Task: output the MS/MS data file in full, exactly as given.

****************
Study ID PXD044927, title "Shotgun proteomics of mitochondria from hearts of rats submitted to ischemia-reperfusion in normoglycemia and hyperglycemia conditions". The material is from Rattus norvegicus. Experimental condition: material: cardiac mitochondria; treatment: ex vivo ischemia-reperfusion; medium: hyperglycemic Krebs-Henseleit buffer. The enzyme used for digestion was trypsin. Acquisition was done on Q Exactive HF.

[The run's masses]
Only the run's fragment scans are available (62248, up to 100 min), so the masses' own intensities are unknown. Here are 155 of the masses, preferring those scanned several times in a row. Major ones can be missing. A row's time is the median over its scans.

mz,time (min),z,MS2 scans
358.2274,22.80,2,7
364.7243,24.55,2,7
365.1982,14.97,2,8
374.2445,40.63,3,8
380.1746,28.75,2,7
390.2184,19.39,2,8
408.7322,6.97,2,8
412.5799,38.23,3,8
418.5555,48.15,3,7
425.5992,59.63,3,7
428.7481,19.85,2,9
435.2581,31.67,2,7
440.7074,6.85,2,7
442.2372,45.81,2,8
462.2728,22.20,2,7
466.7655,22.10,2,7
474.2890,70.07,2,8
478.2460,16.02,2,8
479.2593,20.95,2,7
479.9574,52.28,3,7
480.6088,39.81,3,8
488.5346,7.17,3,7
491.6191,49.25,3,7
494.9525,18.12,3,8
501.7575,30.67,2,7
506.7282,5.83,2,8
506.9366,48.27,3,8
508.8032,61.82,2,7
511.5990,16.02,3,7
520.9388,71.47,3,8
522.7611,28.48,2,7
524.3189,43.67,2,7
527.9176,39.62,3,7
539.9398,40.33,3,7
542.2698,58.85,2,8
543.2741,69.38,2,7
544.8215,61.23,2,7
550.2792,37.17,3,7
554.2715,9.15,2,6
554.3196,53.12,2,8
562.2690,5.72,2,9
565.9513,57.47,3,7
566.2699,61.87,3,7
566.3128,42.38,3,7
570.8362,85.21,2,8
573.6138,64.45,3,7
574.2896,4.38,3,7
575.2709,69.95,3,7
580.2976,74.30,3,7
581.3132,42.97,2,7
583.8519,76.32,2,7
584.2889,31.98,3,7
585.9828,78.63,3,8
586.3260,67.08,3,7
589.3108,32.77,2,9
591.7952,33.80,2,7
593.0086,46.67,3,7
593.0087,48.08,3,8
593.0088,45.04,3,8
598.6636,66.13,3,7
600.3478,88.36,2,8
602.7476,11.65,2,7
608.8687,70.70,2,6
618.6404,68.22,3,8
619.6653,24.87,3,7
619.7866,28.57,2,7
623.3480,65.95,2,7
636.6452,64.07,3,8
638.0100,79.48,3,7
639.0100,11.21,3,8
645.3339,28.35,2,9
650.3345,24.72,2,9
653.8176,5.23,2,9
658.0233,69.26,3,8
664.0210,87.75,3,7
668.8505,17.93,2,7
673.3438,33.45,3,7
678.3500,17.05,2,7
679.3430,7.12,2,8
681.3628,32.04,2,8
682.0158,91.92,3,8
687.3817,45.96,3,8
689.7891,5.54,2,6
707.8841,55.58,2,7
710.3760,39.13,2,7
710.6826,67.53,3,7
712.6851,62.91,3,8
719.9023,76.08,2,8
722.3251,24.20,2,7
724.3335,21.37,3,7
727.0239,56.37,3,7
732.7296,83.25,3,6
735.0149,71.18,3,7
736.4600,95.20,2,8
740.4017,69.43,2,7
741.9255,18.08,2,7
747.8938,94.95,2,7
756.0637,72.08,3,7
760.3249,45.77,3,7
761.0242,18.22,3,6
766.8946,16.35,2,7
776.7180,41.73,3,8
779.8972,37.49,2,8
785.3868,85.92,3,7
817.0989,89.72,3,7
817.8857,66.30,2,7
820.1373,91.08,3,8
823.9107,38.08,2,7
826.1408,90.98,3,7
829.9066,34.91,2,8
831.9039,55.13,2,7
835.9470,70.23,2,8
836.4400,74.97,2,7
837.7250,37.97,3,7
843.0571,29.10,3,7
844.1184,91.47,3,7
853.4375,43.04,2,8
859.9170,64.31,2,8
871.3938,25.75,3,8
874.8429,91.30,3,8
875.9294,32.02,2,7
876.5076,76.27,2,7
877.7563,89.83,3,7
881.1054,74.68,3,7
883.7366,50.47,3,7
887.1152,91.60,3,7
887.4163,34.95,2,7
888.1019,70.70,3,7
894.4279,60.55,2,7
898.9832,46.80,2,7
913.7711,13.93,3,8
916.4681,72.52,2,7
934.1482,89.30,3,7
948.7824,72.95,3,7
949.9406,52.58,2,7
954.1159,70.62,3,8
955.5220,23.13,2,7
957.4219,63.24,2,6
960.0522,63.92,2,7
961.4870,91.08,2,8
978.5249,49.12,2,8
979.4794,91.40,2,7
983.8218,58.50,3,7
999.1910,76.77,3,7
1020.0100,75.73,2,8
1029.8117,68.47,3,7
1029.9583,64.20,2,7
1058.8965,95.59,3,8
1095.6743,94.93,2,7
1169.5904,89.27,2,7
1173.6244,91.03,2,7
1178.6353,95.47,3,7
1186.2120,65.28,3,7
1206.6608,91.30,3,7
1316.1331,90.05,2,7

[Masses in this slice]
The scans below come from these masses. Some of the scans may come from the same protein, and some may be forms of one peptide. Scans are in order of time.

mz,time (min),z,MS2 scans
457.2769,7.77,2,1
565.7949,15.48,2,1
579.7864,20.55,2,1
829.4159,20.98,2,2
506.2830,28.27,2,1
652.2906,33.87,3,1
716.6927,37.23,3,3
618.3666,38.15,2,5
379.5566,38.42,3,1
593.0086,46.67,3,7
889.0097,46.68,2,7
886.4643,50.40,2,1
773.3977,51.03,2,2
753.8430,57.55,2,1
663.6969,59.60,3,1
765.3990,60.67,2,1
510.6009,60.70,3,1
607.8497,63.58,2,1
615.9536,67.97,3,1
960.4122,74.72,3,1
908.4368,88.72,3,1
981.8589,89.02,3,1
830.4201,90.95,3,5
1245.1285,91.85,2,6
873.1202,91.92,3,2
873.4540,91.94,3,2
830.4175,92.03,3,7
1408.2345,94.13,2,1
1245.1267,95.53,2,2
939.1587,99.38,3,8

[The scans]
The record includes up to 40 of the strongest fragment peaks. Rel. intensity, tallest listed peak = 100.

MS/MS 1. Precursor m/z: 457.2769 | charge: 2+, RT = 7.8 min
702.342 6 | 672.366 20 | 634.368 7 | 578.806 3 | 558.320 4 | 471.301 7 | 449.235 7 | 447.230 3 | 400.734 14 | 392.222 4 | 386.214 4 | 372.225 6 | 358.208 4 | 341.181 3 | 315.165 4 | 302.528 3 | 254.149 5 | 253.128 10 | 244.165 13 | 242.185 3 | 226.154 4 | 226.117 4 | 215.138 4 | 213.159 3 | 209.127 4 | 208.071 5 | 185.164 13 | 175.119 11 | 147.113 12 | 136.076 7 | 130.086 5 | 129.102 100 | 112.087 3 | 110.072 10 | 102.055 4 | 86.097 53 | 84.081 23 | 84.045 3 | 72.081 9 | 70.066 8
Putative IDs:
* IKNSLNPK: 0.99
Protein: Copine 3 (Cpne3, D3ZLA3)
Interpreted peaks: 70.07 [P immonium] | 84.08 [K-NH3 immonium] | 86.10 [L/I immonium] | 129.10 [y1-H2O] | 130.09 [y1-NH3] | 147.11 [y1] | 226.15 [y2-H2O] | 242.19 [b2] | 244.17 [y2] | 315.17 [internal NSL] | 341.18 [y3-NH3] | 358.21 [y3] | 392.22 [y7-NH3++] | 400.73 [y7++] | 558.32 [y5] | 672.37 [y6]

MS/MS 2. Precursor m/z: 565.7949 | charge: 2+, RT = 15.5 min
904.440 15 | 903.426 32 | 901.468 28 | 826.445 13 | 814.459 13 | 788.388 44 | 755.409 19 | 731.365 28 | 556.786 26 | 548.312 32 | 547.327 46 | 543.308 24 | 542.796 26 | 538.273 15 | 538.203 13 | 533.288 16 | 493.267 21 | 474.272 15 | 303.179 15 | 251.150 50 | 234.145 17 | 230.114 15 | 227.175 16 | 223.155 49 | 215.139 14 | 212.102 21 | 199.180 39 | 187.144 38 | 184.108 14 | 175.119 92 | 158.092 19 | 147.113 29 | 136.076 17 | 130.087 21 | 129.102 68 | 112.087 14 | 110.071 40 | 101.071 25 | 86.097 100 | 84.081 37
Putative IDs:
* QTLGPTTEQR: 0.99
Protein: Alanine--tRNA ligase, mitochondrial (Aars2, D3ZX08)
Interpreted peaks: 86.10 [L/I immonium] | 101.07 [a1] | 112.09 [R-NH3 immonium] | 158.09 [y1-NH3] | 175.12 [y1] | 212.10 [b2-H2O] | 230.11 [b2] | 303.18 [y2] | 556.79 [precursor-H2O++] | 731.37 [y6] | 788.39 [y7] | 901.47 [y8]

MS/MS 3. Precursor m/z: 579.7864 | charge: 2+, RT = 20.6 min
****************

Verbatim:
Study ID PXD044927, title "Shotgun proteomics of mitochondria from hearts of rats submitted to ischemia-reperfusion in normoglycemia and hyperglycemia conditions". The material is from Rattus norvegicus. Experimental condition: material: cardiac mitochondria; treatment: ex vivo ischemia-reperfusion; medium: hyperglycemic Krebs-Henseleit buffer. The enzyme used for digestion was trypsin. Acquisition was done on Q Exactive HF.

[The run's masses]
Only the run's fragment scans are available (62248, up to 100 min), so the masses' own intensities are unknown. Here are 155 of the masses, preferring those scanned several times in a row. Major ones can be missing. A row's time is the median over its scans.

mz,time (min),z,MS2 scans
358.2274,22.80,2,7
364.7243,24.55,2,7
365.1982,14.97,2,8
374.2445,40.63,3,8
380.1746,28.75,2,7
390.2184,19.39,2,8
408.7322,6.97,2,8
412.5799,38.23,3,8
418.5555,48.15,3,7
425.5992,59.63,3,7
428.7481,19.85,2,9
435.2581,31.67,2,7
440.7074,6.85,2,7
442.2372,45.81,2,8
462.2728,22.20,2,7
466.7655,22.10,2,7
474.2890,70.07,2,8
478.2460,16.02,2,8
479.2593,20.95,2,7
479.9574,52.28,3,7
480.6088,39.81,3,8
488.5346,7.17,3,7
491.6191,49.25,3,7
494.9525,18.12,3,8
501.7575,30.67,2,7
506.7282,5.83,2,8
506.9366,48.27,3,8
508.8032,61.82,2,7
511.5990,16.02,3,7
520.9388,71.47,3,8
522.7611,28.48,2,7
524.3189,43.67,2,7
527.9176,39.62,3,7
539.9398,40.33,3,7
542.2698,58.85,2,8
543.2741,69.38,2,7
544.8215,61.23,2,7
550.2792,37.17,3,7
554.2715,9.15,2,6
554.3196,53.12,2,8
562.2690,5.72,2,9
565.9513,57.47,3,7
566.2699,61.87,3,7
566.3128,42.38,3,7
570.8362,85.21,2,8
573.6138,64.45,3,7
574.2896,4.38,3,7
575.2709,69.95,3,7
580.2976,74.30,3,7
581.3132,42.97,2,7
583.8519,76.32,2,7
584.2889,31.98,3,7
585.9828,78.63,3,8
586.3260,67.08,3,7
589.3108,32.77,2,9
591.7952,33.80,2,7
593.0086,46.67,3,7
593.0087,48.08,3,8
593.0088,45.04,3,8
598.6636,66.13,3,7
600.3478,88.36,2,8
602.7476,11.65,2,7
608.8687,70.70,2,6
618.6404,68.22,3,8
619.6653,24.87,3,7
619.7866,28.57,2,7
623.3480,65.95,2,7
636.6452,64.07,3,8
638.0100,79.48,3,7
639.0100,11.21,3,8
645.3339,28.35,2,9
650.3345,24.72,2,9
653.8176,5.23,2,9
658.0233,69.26,3,8
664.0210,87.75,3,7
668.8505,17.93,2,7
673.3438,33.45,3,7
678.3500,17.05,2,7
679.3430,7.12,2,8
681.3628,32.04,2,8
682.0158,91.92,3,8
687.3817,45.96,3,8
689.7891,5.54,2,6
707.8841,55.58,2,7
710.3760,39.13,2,7
710.6826,67.53,3,7
712.6851,62.91,3,8
719.9023,76.08,2,8
722.3251,24.20,2,7
724.3335,21.37,3,7
727.0239,56.37,3,7
732.7296,83.25,3,6
735.0149,71.18,3,7
736.4600,95.20,2,8
740.4017,69.43,2,7
741.9255,18.08,2,7
747.8938,94.95,2,7
756.0637,72.08,3,7
760.3249,45.77,3,7
761.0242,18.22,3,6
766.8946,16.35,2,7
776.7180,41.73,3,8
779.8972,37.49,2,8
785.3868,85.92,3,7
817.0989,89.72,3,7
817.8857,66.30,2,7
820.1373,91.08,3,8
823.9107,38.08,2,7
826.1408,90.98,3,7
829.9066,34.91,2,8
831.9039,55.13,2,7
835.9470,70.23,2,8
836.4400,74.97,2,7
837.7250,37.97,3,7
843.0571,29.10,3,7
844.1184,91.47,3,7
853.4375,43.04,2,8
859.9170,64.31,2,8
871.3938,25.75,3,8
874.8429,91.30,3,8
875.9294,32.02,2,7
876.5076,76.27,2,7
877.7563,89.83,3,7
881.1054,74.68,3,7
883.7366,50.47,3,7
887.1152,91.60,3,7
887.4163,34.95,2,7
888.1019,70.70,3,7
894.4279,60.55,2,7
898.9832,46.80,2,7
913.7711,13.93,3,8
916.4681,72.52,2,7
934.1482,89.30,3,7
948.7824,72.95,3,7
949.9406,52.58,2,7
954.1159,70.62,3,8
955.5220,23.13,2,7
957.4219,63.24,2,6
960.0522,63.92,2,7
961.4870,91.08,2,8
978.5249,49.12,2,8
979.4794,91.40,2,7
983.8218,58.50,3,7
999.1910,76.77,3,7
1020.0100,75.73,2,8
1029.8117,68.47,3,7
1029.9583,64.20,2,7
1058.8965,95.59,3,8
1095.6743,94.93,2,7
1169.5904,89.27,2,7
1173.6244,91.03,2,7
1178.6353,95.47,3,7
1186.2120,65.28,3,7
1206.6608,91.30,3,7
1316.1331,90.05,2,7

[Masses in this slice]
The scans below come from these masses. Some of the scans may come from the same protein, and some may be forms of one peptide. Scans are in order of time.

mz,time (min),z,MS2 scans
457.2769,7.77,2,1
565.7949,15.48,2,1
579.7864,20.55,2,1
829.4159,20.98,2,2
506.2830,28.27,2,1
652.2906,33.87,3,1
716.6927,37.23,3,3
618.3666,38.15,2,5
379.5566,38.42,3,1
593.0086,46.67,3,7
889.0097,46.68,2,7
886.4643,50.40,2,1
773.3977,51.03,2,2
753.8430,57.55,2,1
663.6969,59.60,3,1
765.3990,60.67,2,1
510.6009,60.70,3,1
607.8497,63.58,2,1
615.9536,67.97,3,1
960.4122,74.72,3,1
908.4368,88.72,3,1
981.8589,89.02,3,1
830.4201,90.95,3,5
1245.1285,91.85,2,6
873.1202,91.92,3,2
873.4540,91.94,3,2
830.4175,92.03,3,7
1408.2345,94.13,2,1
1245.1267,95.53,2,2
939.1587,99.38,3,8

[The scans]
The record includes up to 40 of the strongest fragment peaks. Rel. intensity, tallest listed peak = 100.

MS/MS 1. Precursor m/z: 457.2769 | charge: 2+, RT = 7.8 min
702.342 6 | 672.366 20 | 634.368 7 | 578.806 3 | 558.320 4 | 471.301 7 | 449.235 7 | 447.230 3 | 400.734 14 | 392.222 4 | 386.214 4 | 372.225 6 | 358.208 4 | 341.181 3 | 315.165 4 | 302.528 3 | 254.149 5 | 253.128 10 | 244.165 13 | 242.185 3 | 226.154 4 | 226.117 4 | 215.138 4 | 213.159 3 | 209.127 4 | 208.071 5 | 185.164 13 | 175.119 11 | 147.113 12 | 136.076 7 | 130.086 5 | 129.102 100 | 112.087 3 | 110.072 10 | 102.055 4 | 86.097 53 | 84.081 23 | 84.045 3 | 72.081 9 | 70.066 8
Putative IDs:
* IKNSLNPK: 0.99
Protein: Copine 3 (Cpne3, D3ZLA3)
Interpreted peaks: 70.07 [P immonium] | 84.08 [K-NH3 immonium] | 86.10 [L/I immonium] | 129.10 [y1-H2O] | 130.09 [y1-NH3] | 147.11 [y1] | 226.15 [y2-H2O] | 242.19 [b2] | 244.17 [y2] | 315.17 [internal NSL] | 341.18 [y3-NH3] | 358.21 [y3] | 392.22 [y7-NH3++] | 400.73 [y7++] | 558.32 [y5] | 672.37 [y6]

MS/MS 2. Precursor m/z: 565.7949 | charge: 2+, RT = 15.5 min
904.440 15 | 903.426 32 | 901.468 28 | 826.445 13 | 814.459 13 | 788.388 44 | 755.409 19 | 731.365 28 | 556.786 26 | 548.312 32 | 547.327 46 | 543.308 24 | 542.796 26 | 538.273 15 | 538.203 13 | 533.288 16 | 493.267 21 | 474.272 15 | 303.179 15 | 251.150 50 | 234.145 17 | 230.114 15 | 227.175 16 | 223.155 49 | 215.139 14 | 212.102 21 | 199.180 39 | 187.144 38 | 184.108 14 | 175.119 92 | 158.092 19 | 147.113 29 | 136.076 17 | 130.087 21 | 129.102 68 | 112.087 14 | 110.071 40 | 101.071 25 | 86.097 100 | 84.081 37
Putative IDs:
* QTLGPTTEQR: 0.99
Protein: Alanine--tRNA ligase, mitochondrial (Aars2, D3ZX08)
Interpreted peaks: 86.10 [L/I immonium] | 101.07 [a1] | 112.09 [R-NH3 immonium] | 158.09 [y1-NH3] | 175.12 [y1] | 212.10 [b2-H2O] | 230.11 [b2] | 303.18 [y2] | 556.79 [precursor-H2O++] | 731.37 [y6] | 788.39 [y7] | 901.47 [y8]

MS/MS 3. Precursor m/z: 579.7864 | charge: 2+, RT = 20.6 min